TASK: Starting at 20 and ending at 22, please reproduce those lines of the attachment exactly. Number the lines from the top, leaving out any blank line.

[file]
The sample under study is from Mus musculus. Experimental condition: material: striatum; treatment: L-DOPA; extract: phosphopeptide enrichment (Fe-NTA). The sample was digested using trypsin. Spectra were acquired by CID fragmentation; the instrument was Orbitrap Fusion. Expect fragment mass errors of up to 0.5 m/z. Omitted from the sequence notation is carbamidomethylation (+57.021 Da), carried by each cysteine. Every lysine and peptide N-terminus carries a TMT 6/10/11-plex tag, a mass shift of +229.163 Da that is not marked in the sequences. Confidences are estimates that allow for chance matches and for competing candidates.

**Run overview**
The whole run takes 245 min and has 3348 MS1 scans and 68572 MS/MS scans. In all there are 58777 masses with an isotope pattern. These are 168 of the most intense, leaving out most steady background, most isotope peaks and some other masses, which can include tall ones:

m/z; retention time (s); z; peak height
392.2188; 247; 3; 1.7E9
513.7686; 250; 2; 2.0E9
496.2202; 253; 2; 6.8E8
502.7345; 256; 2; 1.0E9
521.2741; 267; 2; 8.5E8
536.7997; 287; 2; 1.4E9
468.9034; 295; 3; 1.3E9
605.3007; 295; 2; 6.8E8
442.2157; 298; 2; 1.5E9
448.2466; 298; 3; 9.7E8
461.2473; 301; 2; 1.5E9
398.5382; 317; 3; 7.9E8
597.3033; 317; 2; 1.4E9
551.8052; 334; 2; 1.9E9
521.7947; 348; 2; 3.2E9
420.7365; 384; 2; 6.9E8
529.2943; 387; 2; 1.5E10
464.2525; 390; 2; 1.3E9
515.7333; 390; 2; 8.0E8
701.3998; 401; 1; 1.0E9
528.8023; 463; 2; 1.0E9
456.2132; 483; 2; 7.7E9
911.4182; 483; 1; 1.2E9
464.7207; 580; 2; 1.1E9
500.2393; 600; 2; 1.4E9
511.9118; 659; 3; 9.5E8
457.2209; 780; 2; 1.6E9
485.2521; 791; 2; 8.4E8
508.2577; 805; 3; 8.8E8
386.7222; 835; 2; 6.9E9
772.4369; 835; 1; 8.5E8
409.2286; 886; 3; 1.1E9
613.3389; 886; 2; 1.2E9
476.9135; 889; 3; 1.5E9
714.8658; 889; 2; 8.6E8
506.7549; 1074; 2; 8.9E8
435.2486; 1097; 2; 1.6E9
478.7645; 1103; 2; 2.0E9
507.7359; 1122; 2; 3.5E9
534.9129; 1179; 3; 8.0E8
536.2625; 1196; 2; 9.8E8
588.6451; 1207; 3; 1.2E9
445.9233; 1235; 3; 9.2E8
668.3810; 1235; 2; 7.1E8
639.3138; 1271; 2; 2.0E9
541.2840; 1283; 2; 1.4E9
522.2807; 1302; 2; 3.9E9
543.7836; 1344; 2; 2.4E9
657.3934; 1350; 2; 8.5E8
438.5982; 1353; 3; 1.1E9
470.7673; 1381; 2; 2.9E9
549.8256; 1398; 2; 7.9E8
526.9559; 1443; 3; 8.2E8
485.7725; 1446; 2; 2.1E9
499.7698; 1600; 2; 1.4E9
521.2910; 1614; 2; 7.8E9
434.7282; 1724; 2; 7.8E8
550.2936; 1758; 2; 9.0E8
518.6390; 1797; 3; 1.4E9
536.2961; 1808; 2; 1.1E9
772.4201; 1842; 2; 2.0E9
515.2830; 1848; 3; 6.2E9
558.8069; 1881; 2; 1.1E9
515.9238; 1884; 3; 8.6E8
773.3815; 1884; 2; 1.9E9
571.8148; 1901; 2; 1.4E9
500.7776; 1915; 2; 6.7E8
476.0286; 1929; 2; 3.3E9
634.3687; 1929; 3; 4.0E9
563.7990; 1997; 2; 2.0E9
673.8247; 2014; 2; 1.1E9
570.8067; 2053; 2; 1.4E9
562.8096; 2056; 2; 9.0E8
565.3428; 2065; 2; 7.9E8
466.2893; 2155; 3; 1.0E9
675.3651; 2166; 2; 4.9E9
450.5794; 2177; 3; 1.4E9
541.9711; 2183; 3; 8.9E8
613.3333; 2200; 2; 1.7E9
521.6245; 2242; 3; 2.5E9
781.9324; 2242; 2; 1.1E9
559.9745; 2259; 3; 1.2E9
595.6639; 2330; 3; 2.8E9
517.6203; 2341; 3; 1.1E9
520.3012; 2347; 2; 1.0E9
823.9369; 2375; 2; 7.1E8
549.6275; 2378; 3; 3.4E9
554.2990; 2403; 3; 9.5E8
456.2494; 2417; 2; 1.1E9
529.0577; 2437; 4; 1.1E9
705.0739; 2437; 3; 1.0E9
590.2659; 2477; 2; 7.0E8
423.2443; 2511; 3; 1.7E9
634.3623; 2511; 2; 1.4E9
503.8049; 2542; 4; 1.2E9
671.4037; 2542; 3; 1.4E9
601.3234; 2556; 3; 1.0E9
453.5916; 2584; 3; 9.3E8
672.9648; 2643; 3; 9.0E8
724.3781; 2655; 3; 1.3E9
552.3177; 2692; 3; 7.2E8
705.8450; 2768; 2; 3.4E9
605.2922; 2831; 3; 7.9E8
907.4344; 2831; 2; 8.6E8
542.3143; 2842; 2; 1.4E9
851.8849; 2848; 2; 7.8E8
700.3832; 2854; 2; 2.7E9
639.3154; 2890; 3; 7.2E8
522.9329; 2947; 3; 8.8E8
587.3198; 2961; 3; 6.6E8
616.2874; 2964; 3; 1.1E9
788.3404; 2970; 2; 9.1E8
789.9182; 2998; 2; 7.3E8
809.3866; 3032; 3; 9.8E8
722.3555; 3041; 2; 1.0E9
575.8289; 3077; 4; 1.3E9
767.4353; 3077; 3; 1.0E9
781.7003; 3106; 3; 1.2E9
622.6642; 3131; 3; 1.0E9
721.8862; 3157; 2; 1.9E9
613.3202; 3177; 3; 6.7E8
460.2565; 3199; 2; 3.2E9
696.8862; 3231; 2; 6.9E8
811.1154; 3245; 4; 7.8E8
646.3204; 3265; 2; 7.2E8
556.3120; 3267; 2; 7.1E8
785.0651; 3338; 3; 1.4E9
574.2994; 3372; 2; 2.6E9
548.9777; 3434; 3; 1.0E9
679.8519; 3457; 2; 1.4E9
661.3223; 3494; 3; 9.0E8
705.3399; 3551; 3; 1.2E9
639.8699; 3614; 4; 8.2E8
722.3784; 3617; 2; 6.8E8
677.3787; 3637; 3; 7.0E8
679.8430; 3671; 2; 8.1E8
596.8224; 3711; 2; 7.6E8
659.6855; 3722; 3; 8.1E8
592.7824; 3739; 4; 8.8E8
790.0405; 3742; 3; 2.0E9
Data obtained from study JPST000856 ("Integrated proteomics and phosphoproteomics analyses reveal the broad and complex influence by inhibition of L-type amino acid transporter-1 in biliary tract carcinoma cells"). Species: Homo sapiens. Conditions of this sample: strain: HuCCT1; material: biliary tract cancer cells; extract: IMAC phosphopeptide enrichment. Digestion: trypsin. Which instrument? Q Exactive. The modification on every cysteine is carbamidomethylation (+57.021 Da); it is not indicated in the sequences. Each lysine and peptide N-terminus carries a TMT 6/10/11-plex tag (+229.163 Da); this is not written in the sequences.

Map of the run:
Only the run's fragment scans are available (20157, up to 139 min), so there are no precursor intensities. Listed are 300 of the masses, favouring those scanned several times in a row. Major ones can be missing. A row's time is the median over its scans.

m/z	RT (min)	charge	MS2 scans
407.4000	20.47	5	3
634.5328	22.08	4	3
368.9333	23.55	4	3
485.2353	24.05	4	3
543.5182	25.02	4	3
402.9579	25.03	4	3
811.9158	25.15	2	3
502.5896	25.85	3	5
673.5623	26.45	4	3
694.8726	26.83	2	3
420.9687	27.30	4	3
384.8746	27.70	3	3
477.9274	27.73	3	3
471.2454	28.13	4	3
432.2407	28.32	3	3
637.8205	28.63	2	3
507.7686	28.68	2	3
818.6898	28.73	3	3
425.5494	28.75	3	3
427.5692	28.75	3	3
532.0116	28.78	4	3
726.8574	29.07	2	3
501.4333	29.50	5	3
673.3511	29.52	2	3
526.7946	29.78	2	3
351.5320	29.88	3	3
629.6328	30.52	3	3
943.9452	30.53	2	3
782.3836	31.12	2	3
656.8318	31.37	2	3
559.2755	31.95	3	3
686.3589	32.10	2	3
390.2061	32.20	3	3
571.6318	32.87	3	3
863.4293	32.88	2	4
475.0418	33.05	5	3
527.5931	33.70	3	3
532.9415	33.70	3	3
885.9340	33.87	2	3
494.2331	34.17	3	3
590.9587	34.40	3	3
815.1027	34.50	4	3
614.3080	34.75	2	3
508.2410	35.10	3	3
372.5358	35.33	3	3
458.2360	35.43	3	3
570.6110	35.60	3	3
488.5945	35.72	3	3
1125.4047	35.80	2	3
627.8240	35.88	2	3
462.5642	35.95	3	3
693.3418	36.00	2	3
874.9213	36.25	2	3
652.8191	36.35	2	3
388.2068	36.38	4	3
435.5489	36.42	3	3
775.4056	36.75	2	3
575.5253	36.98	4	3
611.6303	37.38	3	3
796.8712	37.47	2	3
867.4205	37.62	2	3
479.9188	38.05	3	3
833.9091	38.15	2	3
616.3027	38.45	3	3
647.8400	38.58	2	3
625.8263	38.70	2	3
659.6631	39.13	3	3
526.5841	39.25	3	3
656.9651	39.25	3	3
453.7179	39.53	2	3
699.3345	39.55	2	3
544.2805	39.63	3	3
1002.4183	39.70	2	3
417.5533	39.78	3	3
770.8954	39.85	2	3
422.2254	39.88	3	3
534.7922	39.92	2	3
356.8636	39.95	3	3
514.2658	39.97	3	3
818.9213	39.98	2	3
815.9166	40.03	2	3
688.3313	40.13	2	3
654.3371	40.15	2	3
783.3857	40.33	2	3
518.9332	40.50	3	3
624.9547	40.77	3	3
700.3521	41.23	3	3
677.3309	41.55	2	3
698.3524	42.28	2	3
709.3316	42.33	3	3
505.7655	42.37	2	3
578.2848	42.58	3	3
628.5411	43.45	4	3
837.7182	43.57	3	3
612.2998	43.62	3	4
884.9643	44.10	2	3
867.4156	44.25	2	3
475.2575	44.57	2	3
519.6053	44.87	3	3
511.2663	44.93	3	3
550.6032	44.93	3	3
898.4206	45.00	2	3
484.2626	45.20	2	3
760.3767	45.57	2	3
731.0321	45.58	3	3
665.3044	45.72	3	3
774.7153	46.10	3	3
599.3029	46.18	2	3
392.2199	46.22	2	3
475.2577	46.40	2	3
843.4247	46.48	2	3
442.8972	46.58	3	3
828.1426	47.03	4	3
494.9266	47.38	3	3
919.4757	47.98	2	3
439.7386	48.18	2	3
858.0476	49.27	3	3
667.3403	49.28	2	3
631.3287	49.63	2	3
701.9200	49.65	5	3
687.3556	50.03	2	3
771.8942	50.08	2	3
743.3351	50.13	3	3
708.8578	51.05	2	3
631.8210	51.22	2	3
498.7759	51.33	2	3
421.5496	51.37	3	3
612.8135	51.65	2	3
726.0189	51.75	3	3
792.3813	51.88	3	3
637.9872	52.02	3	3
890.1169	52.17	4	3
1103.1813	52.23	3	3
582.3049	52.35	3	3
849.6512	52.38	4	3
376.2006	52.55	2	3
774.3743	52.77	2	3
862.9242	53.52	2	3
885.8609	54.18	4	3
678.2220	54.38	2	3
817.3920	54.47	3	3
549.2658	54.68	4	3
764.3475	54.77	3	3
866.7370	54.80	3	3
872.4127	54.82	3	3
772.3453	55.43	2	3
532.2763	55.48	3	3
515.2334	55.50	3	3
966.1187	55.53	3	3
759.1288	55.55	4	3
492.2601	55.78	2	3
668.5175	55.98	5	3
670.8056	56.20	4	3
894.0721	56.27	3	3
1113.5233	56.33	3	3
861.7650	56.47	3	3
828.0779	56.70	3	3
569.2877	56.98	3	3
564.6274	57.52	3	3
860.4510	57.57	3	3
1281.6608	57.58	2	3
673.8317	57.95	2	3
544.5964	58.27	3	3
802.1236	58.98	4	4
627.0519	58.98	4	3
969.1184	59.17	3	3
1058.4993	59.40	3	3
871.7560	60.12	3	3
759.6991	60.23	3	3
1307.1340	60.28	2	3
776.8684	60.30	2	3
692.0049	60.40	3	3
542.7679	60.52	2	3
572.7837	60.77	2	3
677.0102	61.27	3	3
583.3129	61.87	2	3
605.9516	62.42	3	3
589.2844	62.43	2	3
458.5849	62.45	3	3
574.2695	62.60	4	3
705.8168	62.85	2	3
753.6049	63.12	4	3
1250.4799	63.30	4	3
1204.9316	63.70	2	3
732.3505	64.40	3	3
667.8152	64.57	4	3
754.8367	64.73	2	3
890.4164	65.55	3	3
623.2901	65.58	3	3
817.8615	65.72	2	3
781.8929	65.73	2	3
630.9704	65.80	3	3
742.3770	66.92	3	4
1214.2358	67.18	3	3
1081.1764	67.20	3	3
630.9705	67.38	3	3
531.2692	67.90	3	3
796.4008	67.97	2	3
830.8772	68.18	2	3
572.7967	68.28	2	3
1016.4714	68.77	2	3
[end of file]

420.7365; 384; 2; 6.9E8
529.2943; 387; 2; 1.5E10
464.2525; 390; 2; 1.3E9